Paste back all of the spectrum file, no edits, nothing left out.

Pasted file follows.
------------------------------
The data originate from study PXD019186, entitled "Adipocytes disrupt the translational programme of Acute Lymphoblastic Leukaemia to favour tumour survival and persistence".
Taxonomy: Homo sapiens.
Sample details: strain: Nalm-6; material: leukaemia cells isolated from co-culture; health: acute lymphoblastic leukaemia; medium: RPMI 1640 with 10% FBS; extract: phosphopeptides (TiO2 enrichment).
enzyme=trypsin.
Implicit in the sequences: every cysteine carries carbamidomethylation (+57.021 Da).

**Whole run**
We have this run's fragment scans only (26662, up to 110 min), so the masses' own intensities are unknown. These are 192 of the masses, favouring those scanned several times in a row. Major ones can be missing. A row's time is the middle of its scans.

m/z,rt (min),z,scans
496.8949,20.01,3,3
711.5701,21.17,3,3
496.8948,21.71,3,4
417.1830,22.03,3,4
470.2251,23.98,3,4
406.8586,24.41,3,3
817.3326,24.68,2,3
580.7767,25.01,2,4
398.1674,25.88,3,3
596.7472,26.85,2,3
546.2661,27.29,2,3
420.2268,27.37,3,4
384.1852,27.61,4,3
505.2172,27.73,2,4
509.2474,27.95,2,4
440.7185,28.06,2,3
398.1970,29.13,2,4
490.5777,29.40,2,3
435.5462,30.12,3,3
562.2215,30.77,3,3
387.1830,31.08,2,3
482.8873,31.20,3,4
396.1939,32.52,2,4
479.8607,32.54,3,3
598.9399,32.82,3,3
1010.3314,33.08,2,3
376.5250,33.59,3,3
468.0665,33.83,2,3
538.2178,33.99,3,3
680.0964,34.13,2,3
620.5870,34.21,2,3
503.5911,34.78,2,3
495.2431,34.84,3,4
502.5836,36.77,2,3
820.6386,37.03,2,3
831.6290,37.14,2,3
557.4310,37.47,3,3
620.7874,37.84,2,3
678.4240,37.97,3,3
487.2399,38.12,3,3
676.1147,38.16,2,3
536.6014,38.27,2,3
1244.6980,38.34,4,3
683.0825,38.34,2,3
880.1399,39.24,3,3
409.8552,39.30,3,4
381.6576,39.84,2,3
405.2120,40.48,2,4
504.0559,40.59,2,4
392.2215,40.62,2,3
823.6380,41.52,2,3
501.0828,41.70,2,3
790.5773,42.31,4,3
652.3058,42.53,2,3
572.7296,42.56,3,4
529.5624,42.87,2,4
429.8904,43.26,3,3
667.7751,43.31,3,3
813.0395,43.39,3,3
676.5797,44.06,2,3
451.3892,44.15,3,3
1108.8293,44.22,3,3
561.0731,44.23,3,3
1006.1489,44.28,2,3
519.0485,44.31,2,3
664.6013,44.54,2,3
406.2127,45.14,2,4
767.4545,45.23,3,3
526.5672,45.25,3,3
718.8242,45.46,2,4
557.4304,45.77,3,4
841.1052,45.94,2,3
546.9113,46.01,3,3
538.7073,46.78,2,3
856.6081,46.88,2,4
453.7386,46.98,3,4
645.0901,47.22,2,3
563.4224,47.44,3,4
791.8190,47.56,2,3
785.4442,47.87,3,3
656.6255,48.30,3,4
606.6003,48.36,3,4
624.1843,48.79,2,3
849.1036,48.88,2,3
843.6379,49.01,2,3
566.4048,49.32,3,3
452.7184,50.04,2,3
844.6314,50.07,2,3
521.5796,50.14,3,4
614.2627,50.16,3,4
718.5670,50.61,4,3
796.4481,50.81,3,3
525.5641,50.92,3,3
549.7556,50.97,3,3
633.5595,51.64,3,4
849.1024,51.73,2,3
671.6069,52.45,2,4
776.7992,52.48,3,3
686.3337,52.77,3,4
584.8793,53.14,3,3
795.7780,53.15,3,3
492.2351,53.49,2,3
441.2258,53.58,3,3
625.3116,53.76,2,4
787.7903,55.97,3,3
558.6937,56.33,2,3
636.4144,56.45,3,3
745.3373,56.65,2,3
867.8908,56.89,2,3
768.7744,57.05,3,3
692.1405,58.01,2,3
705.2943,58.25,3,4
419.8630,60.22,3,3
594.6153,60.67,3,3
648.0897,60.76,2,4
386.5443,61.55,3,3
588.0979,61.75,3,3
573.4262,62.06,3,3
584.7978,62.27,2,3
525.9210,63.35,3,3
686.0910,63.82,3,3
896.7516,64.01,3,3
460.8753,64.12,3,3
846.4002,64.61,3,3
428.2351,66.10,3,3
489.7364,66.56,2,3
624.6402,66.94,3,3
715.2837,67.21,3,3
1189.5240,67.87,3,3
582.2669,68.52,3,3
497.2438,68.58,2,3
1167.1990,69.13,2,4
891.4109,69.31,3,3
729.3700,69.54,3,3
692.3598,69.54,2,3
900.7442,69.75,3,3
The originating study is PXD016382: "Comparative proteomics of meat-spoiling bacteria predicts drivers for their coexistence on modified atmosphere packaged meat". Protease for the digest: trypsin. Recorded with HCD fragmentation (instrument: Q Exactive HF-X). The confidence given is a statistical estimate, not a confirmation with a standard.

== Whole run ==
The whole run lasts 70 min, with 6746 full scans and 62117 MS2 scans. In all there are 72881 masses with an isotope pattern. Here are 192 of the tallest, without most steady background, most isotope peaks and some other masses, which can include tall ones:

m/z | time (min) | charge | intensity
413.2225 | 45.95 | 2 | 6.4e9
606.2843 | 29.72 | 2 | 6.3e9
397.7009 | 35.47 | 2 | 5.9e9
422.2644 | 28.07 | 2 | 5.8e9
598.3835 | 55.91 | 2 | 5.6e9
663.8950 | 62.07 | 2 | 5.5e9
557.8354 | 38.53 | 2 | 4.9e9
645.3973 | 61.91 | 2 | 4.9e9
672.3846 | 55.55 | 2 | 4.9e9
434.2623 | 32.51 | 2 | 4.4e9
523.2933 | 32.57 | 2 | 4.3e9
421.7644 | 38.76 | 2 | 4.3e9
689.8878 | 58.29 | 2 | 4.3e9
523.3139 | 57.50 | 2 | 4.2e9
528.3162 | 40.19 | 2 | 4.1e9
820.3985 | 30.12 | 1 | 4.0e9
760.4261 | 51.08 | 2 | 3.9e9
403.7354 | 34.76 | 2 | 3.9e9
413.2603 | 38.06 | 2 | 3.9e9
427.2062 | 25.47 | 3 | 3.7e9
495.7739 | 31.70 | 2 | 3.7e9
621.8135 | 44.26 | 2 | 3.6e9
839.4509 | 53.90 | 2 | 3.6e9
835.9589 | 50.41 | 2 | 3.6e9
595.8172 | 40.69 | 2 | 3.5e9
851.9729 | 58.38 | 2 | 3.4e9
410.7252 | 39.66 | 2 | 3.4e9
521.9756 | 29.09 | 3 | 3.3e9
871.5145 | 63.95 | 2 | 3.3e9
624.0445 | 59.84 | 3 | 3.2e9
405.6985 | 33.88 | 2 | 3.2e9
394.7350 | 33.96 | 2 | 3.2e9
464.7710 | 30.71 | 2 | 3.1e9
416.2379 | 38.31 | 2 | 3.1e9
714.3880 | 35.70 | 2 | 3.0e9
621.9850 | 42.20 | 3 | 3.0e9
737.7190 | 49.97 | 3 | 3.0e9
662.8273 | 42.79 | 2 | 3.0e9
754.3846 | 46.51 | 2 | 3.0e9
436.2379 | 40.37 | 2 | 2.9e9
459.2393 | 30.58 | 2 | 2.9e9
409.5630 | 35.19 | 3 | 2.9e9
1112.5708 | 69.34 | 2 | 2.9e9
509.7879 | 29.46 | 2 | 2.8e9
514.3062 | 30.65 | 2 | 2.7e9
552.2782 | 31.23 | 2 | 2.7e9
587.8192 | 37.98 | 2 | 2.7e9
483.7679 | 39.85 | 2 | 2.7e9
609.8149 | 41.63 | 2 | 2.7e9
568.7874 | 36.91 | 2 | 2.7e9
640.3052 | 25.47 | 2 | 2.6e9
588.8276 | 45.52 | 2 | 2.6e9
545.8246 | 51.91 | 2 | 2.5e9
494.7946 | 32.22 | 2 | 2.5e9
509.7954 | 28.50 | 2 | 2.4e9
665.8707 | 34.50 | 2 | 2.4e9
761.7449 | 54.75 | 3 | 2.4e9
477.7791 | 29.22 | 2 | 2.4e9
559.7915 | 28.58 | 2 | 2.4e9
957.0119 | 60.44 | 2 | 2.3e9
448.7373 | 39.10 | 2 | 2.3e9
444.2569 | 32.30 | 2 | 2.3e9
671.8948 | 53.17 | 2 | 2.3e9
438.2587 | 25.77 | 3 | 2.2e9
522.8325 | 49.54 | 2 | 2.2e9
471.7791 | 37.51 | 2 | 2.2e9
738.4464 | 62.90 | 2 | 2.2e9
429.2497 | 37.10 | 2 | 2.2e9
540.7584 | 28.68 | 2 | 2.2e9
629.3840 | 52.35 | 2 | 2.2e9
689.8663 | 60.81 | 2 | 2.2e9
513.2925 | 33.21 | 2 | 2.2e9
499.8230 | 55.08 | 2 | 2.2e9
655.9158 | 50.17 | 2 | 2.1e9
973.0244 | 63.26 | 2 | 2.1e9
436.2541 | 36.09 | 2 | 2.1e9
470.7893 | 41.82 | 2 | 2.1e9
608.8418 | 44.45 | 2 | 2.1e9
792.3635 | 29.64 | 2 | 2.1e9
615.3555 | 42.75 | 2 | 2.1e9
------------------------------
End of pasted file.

The data originate from study PXD019186, entitled "Adipocytes disrupt the translational programme of Acute Lymphoblastic Leukaemia to favour tumour survival and persistence".
Taxonomy: Homo sapiens.
Sample details: strain: Nalm-6; material: leukaemia cells isolated from co-culture; health: acute lymphoblastic leukaemia; medium: RPMI 1640 with 10% FBS; extract: phosphopeptides (TiO2 enrichment).
enzyme=trypsin.
Implicit in the sequences: every cysteine carries carbamidomethylation (+57.021 Da).

**Whole run**
We have this run's fragment scans only (26662, up to 110 min), so the masses' own intensities are unknown. These are 192 of the masses, favouring those scanned several times in a row. Major ones can be missing. A row's time is the middle of its scans.

m/z,rt (min),z,scans
496.8949,20.01,3,3
711.5701,21.17,3,3
496.8948,21.71,3,4
417.1830,22.03,3,4
470.2251,23.98,3,4
406.8586,24.41,3,3
817.3326,24.68,2,3
580.7767,25.01,2,4
398.1674,25.88,3,3
596.7472,26.85,2,3
546.2661,27.29,2,3
420.2268,27.37,3,4
384.1852,27.61,4,3
505.2172,27.73,2,4
509.2474,27.95,2,4
440.7185,28.06,2,3
398.1970,29.13,2,4
490.5777,29.40,2,3
435.5462,30.12,3,3
562.2215,30.77,3,3
387.1830,31.08,2,3
482.8873,31.20,3,4
396.1939,32.52,2,4
479.8607,32.54,3,3
598.9399,32.82,3,3
1010.3314,33.08,2,3
376.5250,33.59,3,3
468.0665,33.83,2,3
538.2178,33.99,3,3
680.0964,34.13,2,3
620.5870,34.21,2,3
503.5911,34.78,2,3
495.2431,34.84,3,4
502.5836,36.77,2,3
820.6386,37.03,2,3
831.6290,37.14,2,3
557.4310,37.47,3,3
620.7874,37.84,2,3
678.4240,37.97,3,3
487.2399,38.12,3,3
676.1147,38.16,2,3
536.6014,38.27,2,3
1244.6980,38.34,4,3
683.0825,38.34,2,3
880.1399,39.24,3,3
409.8552,39.30,3,4
381.6576,39.84,2,3
405.2120,40.48,2,4
504.0559,40.59,2,4
392.2215,40.62,2,3
823.6380,41.52,2,3
501.0828,41.70,2,3
790.5773,42.31,4,3
652.3058,42.53,2,3
572.7296,42.56,3,4
529.5624,42.87,2,4
429.8904,43.26,3,3
667.7751,43.31,3,3
813.0395,43.39,3,3
676.5797,44.06,2,3
451.3892,44.15,3,3
1108.8293,44.22,3,3
561.0731,44.23,3,3
1006.1489,44.28,2,3
519.0485,44.31,2,3
664.6013,44.54,2,3
406.2127,45.14,2,4
767.4545,45.23,3,3
526.5672,45.25,3,3
718.8242,45.46,2,4
557.4304,45.77,3,4
841.1052,45.94,2,3
546.9113,46.01,3,3
538.7073,46.78,2,3
856.6081,46.88,2,4
453.7386,46.98,3,4
645.0901,47.22,2,3
563.4224,47.44,3,4
791.8190,47.56,2,3
785.4442,47.87,3,3
656.6255,48.30,3,4
606.6003,48.36,3,4
624.1843,48.79,2,3
849.1036,48.88,2,3
843.6379,49.01,2,3
566.4048,49.32,3,3
452.7184,50.04,2,3
844.6314,50.07,2,3
521.5796,50.14,3,4
614.2627,50.16,3,4
718.5670,50.61,4,3
796.4481,50.81,3,3
525.5641,50.92,3,3
549.7556,50.97,3,3
633.5595,51.64,3,4
849.1024,51.73,2,3
671.6069,52.45,2,4
776.7992,52.48,3,3
686.3337,52.77,3,4
584.8793,53.14,3,3
795.7780,53.15,3,3
492.2351,53.49,2,3
441.2258,53.58,3,3
625.3116,53.76,2,4
787.7903,55.97,3,3
558.6937,56.33,2,3
636.4144,56.45,3,3
745.3373,56.65,2,3
867.8908,56.89,2,3
768.7744,57.05,3,3
692.1405,58.01,2,3
705.2943,58.25,3,4
419.8630,60.22,3,3
594.6153,60.67,3,3
648.0897,60.76,2,4
386.5443,61.55,3,3
588.0979,61.75,3,3
573.4262,62.06,3,3
584.7978,62.27,2,3
525.9210,63.35,3,3
686.0910,63.82,3,3
896.7516,64.01,3,3
460.8753,64.12,3,3
846.4002,64.61,3,3
428.2351,66.10,3,3
489.7364,66.56,2,3
624.6402,66.94,3,3
715.2837,67.21,3,3
1189.5240,67.87,3,3
582.2669,68.52,3,3
497.2438,68.58,2,3
1167.1990,69.13,2,4
891.4109,69.31,3,3
729.3700,69.54,3,3
692.3598,69.54,2,3
900.7442,69.75,3,3
The originating study is PXD016382: "Comparative proteomics of meat-spoiling bacteria predicts drivers for their coexistence on modified atmosphere packaged meat". Protease for the digest: trypsin. Recorded with HCD fragmentation (instrument: Q Exactive HF-X). The confidence given is a statistical estimate, not a confirmation with a standard.

== Whole run ==
The whole run lasts 70 min, with 6746 full scans and 62117 MS2 scans. In all there are 72881 masses with an isotope pattern. Here are 192 of the tallest, without most steady background, most isotope peaks and some other masses, which can include tall ones:

m/z | time (min) | charge | intensity
413.2225 | 45.95 | 2 | 6.4e9
606.2843 | 29.72 | 2 | 6.3e9
397.7009 | 35.47 | 2 | 5.9e9
422.2644 | 28.07 | 2 | 5.8e9
598.3835 | 55.91 | 2 | 5.6e9
663.8950 | 62.07 | 2 | 5.5e9
557.8354 | 38.53 | 2 | 4.9e9
645.3973 | 61.91 | 2 | 4.9e9
672.3846 | 55.55 | 2 | 4.9e9
434.2623 | 32.51 | 2 | 4.4e9
523.2933 | 32.57 | 2 | 4.3e9
421.7644 | 38.76 | 2 | 4.3e9
689.8878 | 58.29 | 2 | 4.3e9
523.3139 | 57.50 | 2 | 4.2e9
528.3162 | 40.19 | 2 | 4.1e9
820.3985 | 30.12 | 1 | 4.0e9
760.4261 | 51.08 | 2 | 3.9e9
403.7354 | 34.76 | 2 | 3.9e9
413.2603 | 38.06 | 2 | 3.9e9
427.2062 | 25.47 | 3 | 3.7e9
495.7739 | 31.70 | 2 | 3.7e9
621.8135 | 44.26 | 2 | 3.6e9
839.4509 | 53.90 | 2 | 3.6e9
835.9589 | 50.41 | 2 | 3.6e9
595.8172 | 40.69 | 2 | 3.5e9
851.9729 | 58.38 | 2 | 3.4e9
410.7252 | 39.66 | 2 | 3.4e9
521.9756 | 29.09 | 3 | 3.3e9
871.5145 | 63.95 | 2 | 3.3e9
624.0445 | 59.84 | 3 | 3.2e9
405.6985 | 33.88 | 2 | 3.2e9
394.7350 | 33.96 | 2 | 3.2e9
464.7710 | 30.71 | 2 | 3.1e9
416.2379 | 38.31 | 2 | 3.1e9
714.3880 | 35.70 | 2 | 3.0e9
621.9850 | 42.20 | 3 | 3.0e9
737.7190 | 49.97 | 3 | 3.0e9
662.8273 | 42.79 | 2 | 3.0e9
754.3846 | 46.51 | 2 | 3.0e9
436.2379 | 40.37 | 2 | 2.9e9
459.2393 | 30.58 | 2 | 2.9e9
409.5630 | 35.19 | 3 | 2.9e9
1112.5708 | 69.34 | 2 | 2.9e9
509.7879 | 29.46 | 2 | 2.8e9
514.3062 | 30.65 | 2 | 2.7e9
552.2782 | 31.23 | 2 | 2.7e9
587.8192 | 37.98 | 2 | 2.7e9
483.7679 | 39.85 | 2 | 2.7e9
609.8149 | 41.63 | 2 | 2.7e9
568.7874 | 36.91 | 2 | 2.7e9
640.3052 | 25.47 | 2 | 2.6e9
588.8276 | 45.52 | 2 | 2.6e9
545.8246 | 51.91 | 2 | 2.5e9
494.7946 | 32.22 | 2 | 2.5e9
509.7954 | 28.50 | 2 | 2.4e9
665.8707 | 34.50 | 2 | 2.4e9
761.7449 | 54.75 | 3 | 2.4e9
477.7791 | 29.22 | 2 | 2.4e9
559.7915 | 28.58 | 2 | 2.4e9
957.0119 | 60.44 | 2 | 2.3e9
448.7373 | 39.10 | 2 | 2.3e9
444.2569 | 32.30 | 2 | 2.3e9
671.8948 | 53.17 | 2 | 2.3e9
438.2587 | 25.77 | 3 | 2.2e9
522.8325 | 49.54 | 2 | 2.2e9
471.7791 | 37.51 | 2 | 2.2e9
738.4464 | 62.90 | 2 | 2.2e9
429.2497 | 37.10 | 2 | 2.2e9
540.7584 | 28.68 | 2 | 2.2e9
629.3840 | 52.35 | 2 | 2.2e9
689.8663 | 60.81 | 2 | 2.2e9
513.2925 | 33.21 | 2 | 2.2e9
499.8230 | 55.08 | 2 | 2.2e9
655.9158 | 50.17 | 2 | 2.1e9
973.0244 | 63.26 | 2 | 2.1e9
436.2541 | 36.09 | 2 | 2.1e9
470.7893 | 41.82 | 2 | 2.1e9
608.8418 | 44.45 | 2 | 2.1e9
792.3635 | 29.64 | 2 | 2.1e9
615.3555 | 42.75 | 2 | 2.1e9